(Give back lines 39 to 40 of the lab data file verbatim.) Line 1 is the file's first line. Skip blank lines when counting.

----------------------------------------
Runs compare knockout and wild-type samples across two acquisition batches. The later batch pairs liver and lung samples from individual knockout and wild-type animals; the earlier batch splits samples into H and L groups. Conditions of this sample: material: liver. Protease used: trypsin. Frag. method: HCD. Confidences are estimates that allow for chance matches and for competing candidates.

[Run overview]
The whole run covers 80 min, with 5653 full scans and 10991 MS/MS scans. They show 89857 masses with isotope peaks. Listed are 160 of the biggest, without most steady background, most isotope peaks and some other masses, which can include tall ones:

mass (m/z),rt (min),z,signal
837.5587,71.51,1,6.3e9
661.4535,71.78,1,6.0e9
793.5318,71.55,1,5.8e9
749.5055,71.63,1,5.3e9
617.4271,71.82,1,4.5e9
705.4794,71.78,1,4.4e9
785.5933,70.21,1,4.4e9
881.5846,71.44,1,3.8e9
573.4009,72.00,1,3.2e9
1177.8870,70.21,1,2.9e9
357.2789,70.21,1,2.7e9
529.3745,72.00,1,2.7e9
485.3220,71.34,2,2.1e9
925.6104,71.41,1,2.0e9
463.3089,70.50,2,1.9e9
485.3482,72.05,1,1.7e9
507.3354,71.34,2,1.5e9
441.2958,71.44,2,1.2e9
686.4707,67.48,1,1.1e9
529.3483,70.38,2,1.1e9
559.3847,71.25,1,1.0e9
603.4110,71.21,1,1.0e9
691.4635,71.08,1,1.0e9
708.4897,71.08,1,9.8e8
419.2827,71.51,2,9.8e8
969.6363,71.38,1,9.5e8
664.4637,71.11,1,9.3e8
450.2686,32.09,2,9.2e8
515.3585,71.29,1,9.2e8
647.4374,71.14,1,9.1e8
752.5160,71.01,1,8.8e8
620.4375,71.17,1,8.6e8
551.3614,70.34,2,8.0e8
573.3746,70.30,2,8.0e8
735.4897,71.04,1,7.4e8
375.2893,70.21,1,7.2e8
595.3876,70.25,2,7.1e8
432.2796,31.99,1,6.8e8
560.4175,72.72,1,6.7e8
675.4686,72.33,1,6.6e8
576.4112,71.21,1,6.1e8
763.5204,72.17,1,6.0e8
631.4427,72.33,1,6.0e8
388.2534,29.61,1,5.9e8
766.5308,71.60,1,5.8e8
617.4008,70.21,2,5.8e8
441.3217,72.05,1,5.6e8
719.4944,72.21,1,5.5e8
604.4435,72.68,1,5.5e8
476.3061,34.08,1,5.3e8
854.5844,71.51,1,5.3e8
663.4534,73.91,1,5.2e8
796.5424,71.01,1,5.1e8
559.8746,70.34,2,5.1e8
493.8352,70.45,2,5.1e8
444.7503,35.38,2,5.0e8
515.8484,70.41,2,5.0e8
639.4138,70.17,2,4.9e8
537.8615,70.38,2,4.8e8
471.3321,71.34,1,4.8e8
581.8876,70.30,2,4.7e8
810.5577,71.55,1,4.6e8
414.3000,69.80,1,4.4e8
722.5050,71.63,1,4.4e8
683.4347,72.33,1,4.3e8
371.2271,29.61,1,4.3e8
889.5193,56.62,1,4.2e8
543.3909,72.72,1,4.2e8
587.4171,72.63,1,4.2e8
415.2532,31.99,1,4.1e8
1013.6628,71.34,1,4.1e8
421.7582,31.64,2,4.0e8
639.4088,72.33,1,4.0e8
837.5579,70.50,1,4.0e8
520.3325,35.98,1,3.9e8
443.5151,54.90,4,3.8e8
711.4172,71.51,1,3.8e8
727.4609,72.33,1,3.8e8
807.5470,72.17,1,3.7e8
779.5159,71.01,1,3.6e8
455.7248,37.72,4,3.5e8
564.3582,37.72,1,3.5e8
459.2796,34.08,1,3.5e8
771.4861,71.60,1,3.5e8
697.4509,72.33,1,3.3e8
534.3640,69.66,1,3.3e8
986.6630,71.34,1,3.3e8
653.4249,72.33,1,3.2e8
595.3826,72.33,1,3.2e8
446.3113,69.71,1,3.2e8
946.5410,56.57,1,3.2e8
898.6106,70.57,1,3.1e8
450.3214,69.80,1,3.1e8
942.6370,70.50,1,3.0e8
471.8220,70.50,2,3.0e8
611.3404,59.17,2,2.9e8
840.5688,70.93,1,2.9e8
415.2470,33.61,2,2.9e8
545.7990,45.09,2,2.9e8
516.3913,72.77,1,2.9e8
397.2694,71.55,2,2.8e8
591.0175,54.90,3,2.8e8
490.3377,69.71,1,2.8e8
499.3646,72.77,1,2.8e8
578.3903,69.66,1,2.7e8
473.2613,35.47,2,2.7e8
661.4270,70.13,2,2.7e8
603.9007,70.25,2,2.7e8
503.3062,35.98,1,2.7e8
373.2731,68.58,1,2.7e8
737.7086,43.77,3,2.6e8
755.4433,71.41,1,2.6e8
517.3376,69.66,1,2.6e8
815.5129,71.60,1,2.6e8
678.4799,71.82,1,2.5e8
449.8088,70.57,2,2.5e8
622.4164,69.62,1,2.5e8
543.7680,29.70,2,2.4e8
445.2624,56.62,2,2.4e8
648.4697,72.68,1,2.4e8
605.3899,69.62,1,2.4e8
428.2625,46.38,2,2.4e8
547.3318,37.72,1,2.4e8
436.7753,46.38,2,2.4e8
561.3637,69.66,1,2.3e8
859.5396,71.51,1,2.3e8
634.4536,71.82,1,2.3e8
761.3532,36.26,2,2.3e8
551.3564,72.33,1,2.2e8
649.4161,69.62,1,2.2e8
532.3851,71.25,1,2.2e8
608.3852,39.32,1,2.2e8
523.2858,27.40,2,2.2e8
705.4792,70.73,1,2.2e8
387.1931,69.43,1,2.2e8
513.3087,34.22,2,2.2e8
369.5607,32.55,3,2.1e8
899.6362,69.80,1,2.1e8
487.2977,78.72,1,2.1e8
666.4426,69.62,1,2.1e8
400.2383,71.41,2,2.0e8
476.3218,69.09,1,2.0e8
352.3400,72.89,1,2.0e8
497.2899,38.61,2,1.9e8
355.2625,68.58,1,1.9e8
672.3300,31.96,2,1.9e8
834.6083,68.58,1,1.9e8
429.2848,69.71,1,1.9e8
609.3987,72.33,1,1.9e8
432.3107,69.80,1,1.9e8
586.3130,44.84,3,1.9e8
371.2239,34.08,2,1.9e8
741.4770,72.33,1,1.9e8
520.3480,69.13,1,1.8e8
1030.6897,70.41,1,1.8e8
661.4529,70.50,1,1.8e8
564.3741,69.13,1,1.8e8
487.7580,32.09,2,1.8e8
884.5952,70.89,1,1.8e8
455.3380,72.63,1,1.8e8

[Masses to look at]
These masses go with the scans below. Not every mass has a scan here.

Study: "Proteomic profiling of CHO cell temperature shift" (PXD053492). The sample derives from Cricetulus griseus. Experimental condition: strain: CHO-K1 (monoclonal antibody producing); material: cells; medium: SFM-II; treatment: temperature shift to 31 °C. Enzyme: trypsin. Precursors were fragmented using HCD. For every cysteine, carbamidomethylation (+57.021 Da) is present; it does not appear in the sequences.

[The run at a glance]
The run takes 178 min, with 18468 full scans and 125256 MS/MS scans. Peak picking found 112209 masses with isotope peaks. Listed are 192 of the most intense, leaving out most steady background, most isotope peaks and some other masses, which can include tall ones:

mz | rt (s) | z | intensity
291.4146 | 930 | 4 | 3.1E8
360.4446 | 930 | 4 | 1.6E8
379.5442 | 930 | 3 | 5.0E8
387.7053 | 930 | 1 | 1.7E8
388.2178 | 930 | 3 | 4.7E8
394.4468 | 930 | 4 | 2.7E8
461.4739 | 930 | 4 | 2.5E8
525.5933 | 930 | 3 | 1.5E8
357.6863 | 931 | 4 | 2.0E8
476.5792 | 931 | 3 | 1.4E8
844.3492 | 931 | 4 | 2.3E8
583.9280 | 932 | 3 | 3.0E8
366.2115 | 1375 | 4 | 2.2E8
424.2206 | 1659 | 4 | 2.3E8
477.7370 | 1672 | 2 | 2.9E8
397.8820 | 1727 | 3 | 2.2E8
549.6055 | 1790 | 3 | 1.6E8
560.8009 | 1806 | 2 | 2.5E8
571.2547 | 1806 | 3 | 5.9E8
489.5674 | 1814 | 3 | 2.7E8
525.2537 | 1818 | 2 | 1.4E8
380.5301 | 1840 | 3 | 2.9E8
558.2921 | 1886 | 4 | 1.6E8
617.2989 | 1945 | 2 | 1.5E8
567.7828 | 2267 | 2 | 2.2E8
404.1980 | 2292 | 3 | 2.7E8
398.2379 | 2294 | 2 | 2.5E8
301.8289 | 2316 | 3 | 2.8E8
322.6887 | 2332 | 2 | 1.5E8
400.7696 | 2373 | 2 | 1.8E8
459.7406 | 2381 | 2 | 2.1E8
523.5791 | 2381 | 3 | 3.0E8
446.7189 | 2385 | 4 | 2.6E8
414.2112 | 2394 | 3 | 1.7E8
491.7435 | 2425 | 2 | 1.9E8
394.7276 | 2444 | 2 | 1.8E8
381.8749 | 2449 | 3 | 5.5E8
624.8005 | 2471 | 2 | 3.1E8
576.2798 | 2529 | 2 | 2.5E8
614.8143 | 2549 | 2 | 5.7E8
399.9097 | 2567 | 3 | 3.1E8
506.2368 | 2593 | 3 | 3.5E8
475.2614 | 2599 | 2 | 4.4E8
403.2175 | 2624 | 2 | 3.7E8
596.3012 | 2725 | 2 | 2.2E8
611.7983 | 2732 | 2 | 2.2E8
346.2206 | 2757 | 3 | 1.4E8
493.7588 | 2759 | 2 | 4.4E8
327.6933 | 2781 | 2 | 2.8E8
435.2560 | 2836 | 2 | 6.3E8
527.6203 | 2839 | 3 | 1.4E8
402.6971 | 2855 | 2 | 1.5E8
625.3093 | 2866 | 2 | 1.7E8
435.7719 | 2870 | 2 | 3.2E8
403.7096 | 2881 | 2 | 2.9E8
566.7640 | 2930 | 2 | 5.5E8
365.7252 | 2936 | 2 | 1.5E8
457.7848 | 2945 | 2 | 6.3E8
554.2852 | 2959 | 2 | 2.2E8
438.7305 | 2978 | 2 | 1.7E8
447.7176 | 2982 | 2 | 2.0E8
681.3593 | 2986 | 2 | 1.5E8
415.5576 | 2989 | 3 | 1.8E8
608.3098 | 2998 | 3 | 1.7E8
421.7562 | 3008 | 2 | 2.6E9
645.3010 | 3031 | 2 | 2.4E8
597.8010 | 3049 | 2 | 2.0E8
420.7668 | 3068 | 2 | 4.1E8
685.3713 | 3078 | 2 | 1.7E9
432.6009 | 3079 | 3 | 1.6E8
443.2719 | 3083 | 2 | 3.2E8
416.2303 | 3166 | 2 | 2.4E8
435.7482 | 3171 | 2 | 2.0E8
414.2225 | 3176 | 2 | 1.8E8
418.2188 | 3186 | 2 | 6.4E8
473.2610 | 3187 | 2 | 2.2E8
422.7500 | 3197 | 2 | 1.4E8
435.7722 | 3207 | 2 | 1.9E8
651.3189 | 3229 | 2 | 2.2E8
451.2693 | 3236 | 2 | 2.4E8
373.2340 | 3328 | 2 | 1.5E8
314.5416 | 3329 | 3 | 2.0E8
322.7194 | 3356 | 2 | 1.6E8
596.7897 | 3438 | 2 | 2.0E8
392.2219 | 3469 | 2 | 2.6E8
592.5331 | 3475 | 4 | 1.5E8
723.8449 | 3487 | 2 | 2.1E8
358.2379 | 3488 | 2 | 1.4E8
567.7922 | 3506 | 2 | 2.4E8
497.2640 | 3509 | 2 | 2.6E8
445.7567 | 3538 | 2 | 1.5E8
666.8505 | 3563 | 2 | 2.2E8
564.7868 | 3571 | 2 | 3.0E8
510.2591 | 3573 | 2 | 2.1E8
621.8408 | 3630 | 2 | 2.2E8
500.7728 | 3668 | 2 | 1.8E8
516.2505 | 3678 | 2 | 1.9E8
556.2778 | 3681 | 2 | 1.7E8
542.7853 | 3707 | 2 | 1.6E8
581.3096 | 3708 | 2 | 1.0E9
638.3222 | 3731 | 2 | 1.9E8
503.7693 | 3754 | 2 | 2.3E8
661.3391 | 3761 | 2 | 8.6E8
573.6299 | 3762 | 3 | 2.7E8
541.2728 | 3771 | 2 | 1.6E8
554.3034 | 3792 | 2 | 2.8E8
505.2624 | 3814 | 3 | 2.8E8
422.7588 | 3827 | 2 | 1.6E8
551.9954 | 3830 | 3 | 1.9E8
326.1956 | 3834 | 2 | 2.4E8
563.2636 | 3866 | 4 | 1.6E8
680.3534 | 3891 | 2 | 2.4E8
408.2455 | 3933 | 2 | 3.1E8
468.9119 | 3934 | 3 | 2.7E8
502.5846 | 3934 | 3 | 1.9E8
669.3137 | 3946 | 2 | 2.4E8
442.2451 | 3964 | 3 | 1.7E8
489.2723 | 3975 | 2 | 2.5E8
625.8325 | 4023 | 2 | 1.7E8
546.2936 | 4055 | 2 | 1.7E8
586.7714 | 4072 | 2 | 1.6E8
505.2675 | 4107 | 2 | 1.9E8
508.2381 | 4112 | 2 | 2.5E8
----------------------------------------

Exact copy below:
735.4897,71.04,1,7.4e8
375.2893,70.21,1,7.2e8